Colombian peace talks resume in Cuba amid tensions

HAVANA (Reuters) – The Colombian government and leftist FARC rebels clashed yesterday over how to incorporate Latin America’s oldest guerrilla movement into the democratic process, as they began the latest round of peace talks in Havana.

The FARC reiterated its demand that Colombia’s 2014 general election be postponed a year in favour of a constituent assembly to chart the country’s political future.

The government has repeatedly rejected the proposal and insisted a peace agreement must be reached by the end of 2013.

Former vice president and lead government negotiator, Humberto de la Calle quickly dismissed the FARC proposal before yesterday’s talks began.

“There are clear parameters for talks on this point (political participation) agreed upon last year by both sides,” he said. “That is what the government is willing to discuss and nothing more.”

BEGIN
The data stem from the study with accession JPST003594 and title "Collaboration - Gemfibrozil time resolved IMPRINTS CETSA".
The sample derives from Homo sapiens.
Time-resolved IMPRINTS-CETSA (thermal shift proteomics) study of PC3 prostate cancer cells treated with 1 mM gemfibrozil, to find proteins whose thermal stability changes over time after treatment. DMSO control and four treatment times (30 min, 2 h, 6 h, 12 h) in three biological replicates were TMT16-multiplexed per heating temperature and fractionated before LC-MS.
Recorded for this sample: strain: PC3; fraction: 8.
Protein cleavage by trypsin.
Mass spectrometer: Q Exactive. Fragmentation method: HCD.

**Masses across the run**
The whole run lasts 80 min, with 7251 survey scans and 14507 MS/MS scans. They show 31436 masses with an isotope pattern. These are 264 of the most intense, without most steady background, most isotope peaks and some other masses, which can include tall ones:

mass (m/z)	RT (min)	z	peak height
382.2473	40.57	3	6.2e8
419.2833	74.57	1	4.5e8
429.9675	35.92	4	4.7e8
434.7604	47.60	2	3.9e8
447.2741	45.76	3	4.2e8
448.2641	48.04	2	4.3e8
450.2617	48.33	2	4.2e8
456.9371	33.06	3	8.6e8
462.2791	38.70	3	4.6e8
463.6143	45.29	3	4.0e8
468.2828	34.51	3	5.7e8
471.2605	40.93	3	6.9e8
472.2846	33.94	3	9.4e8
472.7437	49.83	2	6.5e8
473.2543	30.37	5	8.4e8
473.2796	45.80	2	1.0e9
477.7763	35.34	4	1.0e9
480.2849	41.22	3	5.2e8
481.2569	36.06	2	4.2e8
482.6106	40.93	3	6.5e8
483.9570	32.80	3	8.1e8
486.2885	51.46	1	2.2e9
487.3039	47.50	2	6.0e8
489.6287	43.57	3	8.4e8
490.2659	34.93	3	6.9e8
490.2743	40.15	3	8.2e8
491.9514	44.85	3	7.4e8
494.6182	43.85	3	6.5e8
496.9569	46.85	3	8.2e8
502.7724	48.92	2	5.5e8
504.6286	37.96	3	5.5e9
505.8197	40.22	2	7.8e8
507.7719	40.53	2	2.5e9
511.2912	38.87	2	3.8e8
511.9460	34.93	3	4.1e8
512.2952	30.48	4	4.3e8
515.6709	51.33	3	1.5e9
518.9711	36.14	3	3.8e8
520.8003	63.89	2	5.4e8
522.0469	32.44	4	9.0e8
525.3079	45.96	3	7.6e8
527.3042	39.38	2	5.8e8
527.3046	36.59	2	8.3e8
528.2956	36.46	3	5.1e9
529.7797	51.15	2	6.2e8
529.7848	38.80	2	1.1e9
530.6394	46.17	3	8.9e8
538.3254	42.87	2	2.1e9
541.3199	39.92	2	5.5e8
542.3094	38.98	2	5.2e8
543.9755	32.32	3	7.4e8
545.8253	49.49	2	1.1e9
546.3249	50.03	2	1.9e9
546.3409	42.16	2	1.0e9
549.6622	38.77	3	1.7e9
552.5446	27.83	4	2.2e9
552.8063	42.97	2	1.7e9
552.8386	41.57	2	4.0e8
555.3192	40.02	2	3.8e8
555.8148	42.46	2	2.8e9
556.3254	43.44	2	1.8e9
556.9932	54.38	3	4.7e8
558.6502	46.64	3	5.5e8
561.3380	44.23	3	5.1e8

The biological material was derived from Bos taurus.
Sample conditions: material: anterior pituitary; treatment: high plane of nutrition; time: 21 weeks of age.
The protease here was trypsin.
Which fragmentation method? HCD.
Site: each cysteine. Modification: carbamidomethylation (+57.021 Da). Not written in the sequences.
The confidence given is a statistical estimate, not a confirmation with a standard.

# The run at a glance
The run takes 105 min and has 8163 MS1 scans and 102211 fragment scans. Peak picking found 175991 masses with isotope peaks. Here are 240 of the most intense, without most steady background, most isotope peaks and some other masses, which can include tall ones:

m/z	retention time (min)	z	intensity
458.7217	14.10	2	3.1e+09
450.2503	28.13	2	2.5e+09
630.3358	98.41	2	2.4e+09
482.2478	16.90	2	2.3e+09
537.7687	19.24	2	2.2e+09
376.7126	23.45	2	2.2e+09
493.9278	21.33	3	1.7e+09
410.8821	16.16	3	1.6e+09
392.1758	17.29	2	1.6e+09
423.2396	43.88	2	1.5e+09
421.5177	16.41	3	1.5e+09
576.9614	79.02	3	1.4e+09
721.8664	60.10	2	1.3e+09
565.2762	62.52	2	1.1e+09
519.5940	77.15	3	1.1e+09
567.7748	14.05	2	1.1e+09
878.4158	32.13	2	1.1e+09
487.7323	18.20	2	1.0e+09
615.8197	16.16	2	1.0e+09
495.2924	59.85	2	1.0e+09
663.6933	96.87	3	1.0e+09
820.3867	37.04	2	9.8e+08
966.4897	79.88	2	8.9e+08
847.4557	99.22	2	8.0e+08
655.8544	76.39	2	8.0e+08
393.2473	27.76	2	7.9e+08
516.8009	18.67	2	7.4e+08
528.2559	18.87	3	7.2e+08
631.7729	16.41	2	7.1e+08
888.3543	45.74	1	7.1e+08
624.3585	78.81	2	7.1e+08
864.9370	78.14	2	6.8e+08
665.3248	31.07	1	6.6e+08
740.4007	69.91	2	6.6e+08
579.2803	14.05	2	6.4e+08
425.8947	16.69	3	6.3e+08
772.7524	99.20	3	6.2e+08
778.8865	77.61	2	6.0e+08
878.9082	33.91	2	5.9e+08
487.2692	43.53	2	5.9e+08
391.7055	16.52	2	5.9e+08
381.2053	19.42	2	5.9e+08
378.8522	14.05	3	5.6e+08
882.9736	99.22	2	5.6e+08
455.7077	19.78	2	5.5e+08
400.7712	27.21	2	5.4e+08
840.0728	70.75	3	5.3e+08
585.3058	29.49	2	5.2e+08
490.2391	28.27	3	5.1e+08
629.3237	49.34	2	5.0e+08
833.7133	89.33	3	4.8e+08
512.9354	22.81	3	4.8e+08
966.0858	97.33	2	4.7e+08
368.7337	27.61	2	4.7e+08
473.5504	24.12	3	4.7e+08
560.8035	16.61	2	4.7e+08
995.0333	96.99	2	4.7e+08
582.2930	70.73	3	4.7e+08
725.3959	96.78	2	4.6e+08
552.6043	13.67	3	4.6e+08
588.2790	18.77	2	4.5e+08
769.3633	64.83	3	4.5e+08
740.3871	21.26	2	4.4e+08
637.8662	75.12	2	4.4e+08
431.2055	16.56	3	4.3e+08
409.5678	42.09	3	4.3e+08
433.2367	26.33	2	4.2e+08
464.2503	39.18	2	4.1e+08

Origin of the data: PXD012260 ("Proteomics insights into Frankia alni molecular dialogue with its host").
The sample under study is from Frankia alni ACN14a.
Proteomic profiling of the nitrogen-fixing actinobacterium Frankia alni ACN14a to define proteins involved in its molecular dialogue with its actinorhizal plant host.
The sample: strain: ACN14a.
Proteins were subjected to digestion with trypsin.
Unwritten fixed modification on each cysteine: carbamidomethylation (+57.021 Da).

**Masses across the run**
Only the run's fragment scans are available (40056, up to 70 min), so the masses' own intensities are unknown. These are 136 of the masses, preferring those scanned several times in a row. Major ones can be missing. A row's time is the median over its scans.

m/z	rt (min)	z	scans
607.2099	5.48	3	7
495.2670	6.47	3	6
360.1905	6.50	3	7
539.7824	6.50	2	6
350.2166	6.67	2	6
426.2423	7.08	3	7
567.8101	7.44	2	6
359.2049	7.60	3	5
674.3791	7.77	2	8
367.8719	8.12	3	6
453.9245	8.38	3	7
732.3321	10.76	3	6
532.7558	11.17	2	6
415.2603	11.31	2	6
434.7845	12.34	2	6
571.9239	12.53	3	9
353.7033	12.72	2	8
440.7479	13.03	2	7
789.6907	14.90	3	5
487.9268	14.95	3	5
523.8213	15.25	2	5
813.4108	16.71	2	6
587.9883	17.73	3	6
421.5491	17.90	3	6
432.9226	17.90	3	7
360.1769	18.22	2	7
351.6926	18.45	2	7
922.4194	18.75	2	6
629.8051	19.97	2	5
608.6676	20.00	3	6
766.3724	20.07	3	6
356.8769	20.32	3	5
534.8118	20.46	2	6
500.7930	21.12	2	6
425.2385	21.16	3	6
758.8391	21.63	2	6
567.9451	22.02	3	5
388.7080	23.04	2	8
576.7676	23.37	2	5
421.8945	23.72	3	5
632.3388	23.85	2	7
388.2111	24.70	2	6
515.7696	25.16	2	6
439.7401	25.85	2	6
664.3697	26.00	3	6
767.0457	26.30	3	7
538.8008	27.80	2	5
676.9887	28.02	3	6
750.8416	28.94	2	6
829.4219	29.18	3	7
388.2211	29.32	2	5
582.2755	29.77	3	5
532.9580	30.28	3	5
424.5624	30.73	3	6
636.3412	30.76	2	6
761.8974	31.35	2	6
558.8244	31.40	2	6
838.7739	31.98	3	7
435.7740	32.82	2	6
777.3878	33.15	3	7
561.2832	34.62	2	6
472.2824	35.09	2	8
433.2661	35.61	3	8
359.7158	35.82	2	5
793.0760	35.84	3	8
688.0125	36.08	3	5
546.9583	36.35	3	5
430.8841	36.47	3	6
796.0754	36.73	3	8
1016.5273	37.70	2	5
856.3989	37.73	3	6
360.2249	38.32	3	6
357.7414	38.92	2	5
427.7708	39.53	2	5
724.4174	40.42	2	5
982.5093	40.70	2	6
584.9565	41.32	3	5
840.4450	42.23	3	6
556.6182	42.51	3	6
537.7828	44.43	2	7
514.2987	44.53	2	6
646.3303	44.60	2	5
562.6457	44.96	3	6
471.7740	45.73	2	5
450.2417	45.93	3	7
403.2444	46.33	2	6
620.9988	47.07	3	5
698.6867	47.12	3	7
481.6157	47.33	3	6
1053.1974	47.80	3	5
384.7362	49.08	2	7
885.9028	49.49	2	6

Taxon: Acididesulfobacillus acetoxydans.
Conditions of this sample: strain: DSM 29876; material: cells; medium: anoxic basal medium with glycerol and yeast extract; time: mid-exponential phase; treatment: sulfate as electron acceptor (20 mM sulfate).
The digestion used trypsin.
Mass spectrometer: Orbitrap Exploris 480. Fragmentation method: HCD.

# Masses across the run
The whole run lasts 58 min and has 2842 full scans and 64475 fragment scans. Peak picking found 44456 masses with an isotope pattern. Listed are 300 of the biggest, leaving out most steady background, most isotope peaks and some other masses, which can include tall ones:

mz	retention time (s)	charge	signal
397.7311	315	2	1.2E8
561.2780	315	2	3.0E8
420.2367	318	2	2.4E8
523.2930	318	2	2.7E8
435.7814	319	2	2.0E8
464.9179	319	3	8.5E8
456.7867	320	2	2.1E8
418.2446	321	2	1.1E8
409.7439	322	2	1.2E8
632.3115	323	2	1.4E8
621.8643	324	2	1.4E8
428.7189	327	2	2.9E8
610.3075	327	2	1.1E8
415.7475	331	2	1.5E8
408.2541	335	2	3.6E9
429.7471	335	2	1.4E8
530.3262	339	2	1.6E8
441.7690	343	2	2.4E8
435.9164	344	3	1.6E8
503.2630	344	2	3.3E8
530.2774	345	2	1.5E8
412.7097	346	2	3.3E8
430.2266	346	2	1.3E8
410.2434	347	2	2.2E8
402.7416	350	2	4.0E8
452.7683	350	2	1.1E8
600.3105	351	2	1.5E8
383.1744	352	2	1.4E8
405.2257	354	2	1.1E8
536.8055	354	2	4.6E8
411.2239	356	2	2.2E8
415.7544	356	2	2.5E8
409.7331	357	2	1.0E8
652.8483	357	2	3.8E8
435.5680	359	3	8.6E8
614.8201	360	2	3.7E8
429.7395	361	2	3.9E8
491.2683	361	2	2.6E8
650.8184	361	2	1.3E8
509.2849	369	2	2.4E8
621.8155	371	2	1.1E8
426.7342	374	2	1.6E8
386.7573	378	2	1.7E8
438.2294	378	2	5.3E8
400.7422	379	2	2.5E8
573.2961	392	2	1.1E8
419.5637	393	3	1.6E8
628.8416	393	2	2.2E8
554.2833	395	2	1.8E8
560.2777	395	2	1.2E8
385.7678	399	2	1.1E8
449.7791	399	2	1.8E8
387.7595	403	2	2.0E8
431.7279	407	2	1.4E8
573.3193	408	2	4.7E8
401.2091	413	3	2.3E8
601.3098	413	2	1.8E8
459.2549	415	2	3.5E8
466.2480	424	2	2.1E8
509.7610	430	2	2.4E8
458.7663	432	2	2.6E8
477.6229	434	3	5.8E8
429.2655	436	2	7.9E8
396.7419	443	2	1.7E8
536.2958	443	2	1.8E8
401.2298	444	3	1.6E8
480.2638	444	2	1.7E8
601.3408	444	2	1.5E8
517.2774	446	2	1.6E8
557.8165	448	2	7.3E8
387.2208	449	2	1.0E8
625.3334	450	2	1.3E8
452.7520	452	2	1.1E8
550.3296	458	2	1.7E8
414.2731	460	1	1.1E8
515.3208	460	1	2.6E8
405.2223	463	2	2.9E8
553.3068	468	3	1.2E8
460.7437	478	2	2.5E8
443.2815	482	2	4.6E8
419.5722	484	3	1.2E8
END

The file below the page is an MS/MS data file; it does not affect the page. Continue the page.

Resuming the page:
In May, after six months of negotiations facilitated by Cuba and Norway, the two sides reached an historic agreement on agricultural reform that calls for developing rural areas and providing land to the people living there.

But they remain at loggerheads over the second item on their six-point agenda: turning the FARC from insurgents into political participants.

More than 100,000 people have died and millions have been displaced in fighting since FARC, or Revolutionary Armed Forces of Colombia, was founded in 1964 as a communist agrarian reform movement.

Around the Web

Comments